Canon PowerShot G15 Digital Camera Review$499.99
Under our bright lab lights, the G15 recorded extremely clear, vibrant, and smooth HD video. Artifacting and trailing were kept to a minimum, though the 1080P mode's set framerate of 24fps is inherently more prone to trailing than faster framerates like 30 or 60fps. However, we did notice quite a lot of rolling shutter (jell-o vision, as some call it) when shooting with the camera out in the real world, so we suggest shooting with a tripod and ball head if you want to capture the clearest possible video.
In low light, artifacting became markedly more apparent, though trailing was still pretty limited. The camera's excellent low-light sensitivity helps here in other ways, too, preventing shadowed areas from being completely lost to darkness. More on how CamcorderInfo tests motion.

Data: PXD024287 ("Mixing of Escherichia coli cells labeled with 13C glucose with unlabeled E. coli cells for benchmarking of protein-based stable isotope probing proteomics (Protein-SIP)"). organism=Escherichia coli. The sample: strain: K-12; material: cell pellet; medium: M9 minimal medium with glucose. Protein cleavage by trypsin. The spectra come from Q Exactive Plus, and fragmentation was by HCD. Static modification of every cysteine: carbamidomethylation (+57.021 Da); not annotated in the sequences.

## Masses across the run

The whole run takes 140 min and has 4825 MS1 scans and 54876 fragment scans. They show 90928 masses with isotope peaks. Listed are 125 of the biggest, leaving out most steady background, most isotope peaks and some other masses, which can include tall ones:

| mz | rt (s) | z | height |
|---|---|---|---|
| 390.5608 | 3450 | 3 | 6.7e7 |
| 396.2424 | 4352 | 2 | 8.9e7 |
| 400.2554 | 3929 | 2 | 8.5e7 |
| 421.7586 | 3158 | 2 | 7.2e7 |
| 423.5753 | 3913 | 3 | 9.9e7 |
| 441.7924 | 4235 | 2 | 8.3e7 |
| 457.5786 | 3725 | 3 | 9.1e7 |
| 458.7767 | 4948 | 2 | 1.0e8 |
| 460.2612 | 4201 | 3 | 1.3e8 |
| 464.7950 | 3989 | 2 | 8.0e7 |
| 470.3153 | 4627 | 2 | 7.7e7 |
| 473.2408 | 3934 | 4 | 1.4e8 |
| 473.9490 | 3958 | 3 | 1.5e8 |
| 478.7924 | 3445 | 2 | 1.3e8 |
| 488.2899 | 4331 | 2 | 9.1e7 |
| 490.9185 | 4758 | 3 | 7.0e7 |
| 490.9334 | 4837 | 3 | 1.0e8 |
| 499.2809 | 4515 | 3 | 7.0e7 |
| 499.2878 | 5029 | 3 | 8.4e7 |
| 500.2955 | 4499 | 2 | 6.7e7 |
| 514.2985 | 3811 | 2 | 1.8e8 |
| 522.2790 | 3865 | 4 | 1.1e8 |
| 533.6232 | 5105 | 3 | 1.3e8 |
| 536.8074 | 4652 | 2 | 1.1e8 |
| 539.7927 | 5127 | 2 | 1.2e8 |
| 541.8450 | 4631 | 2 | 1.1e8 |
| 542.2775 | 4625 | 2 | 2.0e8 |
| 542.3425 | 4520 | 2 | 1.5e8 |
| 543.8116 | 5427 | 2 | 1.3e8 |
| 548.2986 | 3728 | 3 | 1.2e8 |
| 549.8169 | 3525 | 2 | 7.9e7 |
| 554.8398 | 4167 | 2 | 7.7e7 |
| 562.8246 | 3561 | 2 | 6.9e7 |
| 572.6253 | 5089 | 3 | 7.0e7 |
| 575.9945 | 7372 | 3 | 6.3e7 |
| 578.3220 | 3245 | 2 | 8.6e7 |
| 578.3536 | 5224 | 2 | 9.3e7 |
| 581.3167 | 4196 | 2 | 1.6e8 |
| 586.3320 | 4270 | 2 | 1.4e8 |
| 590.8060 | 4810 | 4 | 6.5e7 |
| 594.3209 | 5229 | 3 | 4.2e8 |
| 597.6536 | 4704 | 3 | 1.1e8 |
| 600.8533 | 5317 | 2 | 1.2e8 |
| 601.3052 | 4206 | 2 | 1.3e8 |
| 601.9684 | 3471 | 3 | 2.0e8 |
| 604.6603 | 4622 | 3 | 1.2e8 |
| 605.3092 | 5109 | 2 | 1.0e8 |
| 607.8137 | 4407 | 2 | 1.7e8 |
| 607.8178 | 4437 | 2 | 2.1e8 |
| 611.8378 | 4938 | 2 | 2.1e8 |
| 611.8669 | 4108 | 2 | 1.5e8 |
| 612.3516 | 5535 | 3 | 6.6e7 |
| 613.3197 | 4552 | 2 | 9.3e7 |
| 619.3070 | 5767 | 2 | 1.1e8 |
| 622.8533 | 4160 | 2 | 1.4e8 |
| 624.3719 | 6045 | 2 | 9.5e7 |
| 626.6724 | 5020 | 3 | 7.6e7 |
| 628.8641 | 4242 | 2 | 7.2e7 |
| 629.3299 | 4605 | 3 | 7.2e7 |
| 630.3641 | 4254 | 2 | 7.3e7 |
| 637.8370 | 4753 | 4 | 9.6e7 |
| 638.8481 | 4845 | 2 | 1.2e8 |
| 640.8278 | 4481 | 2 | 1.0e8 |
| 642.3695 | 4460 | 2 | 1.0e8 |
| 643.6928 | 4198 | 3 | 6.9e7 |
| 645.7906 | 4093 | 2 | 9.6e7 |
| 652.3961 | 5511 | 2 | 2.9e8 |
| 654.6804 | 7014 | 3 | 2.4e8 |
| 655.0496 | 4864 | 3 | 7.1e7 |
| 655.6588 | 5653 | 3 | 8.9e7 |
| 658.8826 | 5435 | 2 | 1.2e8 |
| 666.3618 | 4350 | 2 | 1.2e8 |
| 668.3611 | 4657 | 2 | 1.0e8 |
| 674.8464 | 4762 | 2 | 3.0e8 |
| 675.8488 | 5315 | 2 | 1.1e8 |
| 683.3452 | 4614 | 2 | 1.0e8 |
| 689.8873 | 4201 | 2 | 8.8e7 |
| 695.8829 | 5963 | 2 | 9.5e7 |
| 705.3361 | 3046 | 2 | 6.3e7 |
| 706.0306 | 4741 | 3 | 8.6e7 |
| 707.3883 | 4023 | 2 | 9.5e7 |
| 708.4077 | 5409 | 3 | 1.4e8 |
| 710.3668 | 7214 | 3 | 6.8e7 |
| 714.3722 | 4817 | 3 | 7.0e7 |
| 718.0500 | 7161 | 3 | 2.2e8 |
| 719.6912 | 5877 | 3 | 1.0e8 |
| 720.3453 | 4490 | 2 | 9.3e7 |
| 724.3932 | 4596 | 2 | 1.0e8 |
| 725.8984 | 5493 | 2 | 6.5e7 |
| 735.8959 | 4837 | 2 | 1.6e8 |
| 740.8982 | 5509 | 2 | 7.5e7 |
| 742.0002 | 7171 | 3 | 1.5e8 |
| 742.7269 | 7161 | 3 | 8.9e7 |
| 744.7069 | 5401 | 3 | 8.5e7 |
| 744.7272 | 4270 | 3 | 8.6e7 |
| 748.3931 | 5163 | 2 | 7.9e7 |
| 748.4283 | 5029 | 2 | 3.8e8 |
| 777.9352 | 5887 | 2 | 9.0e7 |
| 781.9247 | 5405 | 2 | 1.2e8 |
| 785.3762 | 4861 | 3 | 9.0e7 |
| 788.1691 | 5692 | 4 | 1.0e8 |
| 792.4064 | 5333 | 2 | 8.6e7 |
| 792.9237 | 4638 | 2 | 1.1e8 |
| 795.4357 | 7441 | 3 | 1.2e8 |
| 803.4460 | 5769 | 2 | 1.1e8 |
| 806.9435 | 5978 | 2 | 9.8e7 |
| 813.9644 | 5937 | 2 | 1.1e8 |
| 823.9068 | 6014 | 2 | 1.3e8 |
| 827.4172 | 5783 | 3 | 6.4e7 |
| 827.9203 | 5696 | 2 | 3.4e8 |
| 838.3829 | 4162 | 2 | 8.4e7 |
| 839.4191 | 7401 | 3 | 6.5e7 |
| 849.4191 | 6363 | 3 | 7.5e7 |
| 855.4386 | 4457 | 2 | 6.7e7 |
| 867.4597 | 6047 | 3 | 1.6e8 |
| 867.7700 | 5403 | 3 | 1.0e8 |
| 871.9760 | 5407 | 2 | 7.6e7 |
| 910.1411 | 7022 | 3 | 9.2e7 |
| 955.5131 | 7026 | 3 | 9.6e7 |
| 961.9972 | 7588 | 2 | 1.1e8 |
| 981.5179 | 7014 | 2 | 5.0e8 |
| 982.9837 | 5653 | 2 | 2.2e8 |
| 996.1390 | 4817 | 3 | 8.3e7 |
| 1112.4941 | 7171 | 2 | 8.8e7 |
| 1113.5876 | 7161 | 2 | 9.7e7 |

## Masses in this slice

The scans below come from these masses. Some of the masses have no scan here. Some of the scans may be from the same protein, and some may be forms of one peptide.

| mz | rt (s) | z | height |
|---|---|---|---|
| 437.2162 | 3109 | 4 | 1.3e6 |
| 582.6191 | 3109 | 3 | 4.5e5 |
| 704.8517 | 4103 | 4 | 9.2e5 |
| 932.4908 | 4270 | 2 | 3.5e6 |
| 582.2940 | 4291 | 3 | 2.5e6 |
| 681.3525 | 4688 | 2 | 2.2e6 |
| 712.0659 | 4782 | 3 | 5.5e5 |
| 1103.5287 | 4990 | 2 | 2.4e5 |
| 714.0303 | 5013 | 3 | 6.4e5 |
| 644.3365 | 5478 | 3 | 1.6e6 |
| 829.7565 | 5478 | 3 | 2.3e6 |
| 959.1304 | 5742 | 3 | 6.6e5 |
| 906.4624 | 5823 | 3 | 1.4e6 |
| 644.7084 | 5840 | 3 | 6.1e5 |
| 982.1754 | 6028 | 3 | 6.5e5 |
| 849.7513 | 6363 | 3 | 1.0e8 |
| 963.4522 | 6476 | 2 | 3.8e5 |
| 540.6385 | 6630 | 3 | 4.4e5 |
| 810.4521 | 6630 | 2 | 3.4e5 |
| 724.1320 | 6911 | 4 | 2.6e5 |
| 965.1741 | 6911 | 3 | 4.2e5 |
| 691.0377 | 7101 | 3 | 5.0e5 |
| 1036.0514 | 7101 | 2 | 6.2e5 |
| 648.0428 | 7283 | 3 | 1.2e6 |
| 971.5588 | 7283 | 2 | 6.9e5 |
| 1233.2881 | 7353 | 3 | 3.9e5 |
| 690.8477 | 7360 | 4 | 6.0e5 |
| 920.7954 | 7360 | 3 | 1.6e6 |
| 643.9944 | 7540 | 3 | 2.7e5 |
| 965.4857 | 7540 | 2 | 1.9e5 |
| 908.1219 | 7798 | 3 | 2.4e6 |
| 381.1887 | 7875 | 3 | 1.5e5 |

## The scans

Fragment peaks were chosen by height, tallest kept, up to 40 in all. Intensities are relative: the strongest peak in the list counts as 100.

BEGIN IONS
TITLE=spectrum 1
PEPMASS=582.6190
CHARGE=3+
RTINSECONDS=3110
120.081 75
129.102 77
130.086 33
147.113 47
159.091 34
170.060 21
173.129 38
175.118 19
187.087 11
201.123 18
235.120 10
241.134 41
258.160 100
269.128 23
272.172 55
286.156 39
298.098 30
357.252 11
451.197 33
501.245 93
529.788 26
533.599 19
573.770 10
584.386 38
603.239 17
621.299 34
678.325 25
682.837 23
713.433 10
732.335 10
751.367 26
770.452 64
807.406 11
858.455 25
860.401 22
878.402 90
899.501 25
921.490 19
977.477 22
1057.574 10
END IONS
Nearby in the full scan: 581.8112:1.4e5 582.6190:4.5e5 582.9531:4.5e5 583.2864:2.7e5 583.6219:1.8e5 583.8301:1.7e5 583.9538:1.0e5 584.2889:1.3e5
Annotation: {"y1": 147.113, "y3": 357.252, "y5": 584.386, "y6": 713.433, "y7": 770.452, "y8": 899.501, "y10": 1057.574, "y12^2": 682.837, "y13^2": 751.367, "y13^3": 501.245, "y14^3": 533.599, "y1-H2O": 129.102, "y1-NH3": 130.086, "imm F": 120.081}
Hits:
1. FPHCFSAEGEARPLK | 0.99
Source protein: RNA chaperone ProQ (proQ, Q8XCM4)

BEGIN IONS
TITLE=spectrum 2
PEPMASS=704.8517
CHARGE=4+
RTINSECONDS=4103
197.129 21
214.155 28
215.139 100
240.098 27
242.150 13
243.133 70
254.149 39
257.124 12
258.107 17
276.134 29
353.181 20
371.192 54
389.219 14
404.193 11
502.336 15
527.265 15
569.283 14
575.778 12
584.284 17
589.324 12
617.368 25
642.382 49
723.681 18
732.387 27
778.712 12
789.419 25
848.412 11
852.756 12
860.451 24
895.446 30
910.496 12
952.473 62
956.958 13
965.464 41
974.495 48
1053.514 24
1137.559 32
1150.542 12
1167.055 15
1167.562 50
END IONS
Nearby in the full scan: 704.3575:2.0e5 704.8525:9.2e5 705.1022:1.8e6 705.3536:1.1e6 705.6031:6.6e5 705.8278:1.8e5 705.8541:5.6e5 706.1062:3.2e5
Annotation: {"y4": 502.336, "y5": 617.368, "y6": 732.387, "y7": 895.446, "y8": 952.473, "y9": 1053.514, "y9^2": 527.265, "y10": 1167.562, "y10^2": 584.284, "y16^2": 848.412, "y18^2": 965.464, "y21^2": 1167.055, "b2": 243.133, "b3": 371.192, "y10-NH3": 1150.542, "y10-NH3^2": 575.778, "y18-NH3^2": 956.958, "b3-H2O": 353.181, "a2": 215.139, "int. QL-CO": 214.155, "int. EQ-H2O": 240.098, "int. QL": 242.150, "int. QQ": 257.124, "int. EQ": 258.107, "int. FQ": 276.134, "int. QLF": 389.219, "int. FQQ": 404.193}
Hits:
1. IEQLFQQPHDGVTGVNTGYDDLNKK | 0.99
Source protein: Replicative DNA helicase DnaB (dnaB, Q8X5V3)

The G15 recorded extremely impressive video sharpness numbers, with 675 lw/ph of observed horizontal sharpness and 650 lw/ph of vertical sharpness in our bright-light studio test. These are remarkable scores for a compact camera, outdoing the mighty RX100 and its comparatively massive sensor. More on how CamcorderInfo tests video sharpness.
Sharpness didn't fall off as much as you might expect in low light, either. We recorded a maximum horizontal sharpness of 650 lw/ph and a vertical measurement of 625 lw/ph in our 60 lux low-light test.
Low Light Sensitivity
In testing the Canon PowerShot G15's low-light sensitivity, we found that it required just 3 lux of illumination to produce an image that achieved 50 IRE on a waveform monitor (i.e., the BBC's minimum broadcast quality). To put this in perspective, Canon's latest mid-level DSLR, the EOS Rebel T4i, required 5 lux to achieve the same result, despite its huge advantage in sensor size. This is a remarkable achievement for the G15's sensor, and one that has favorable applications in both stills and video shooting.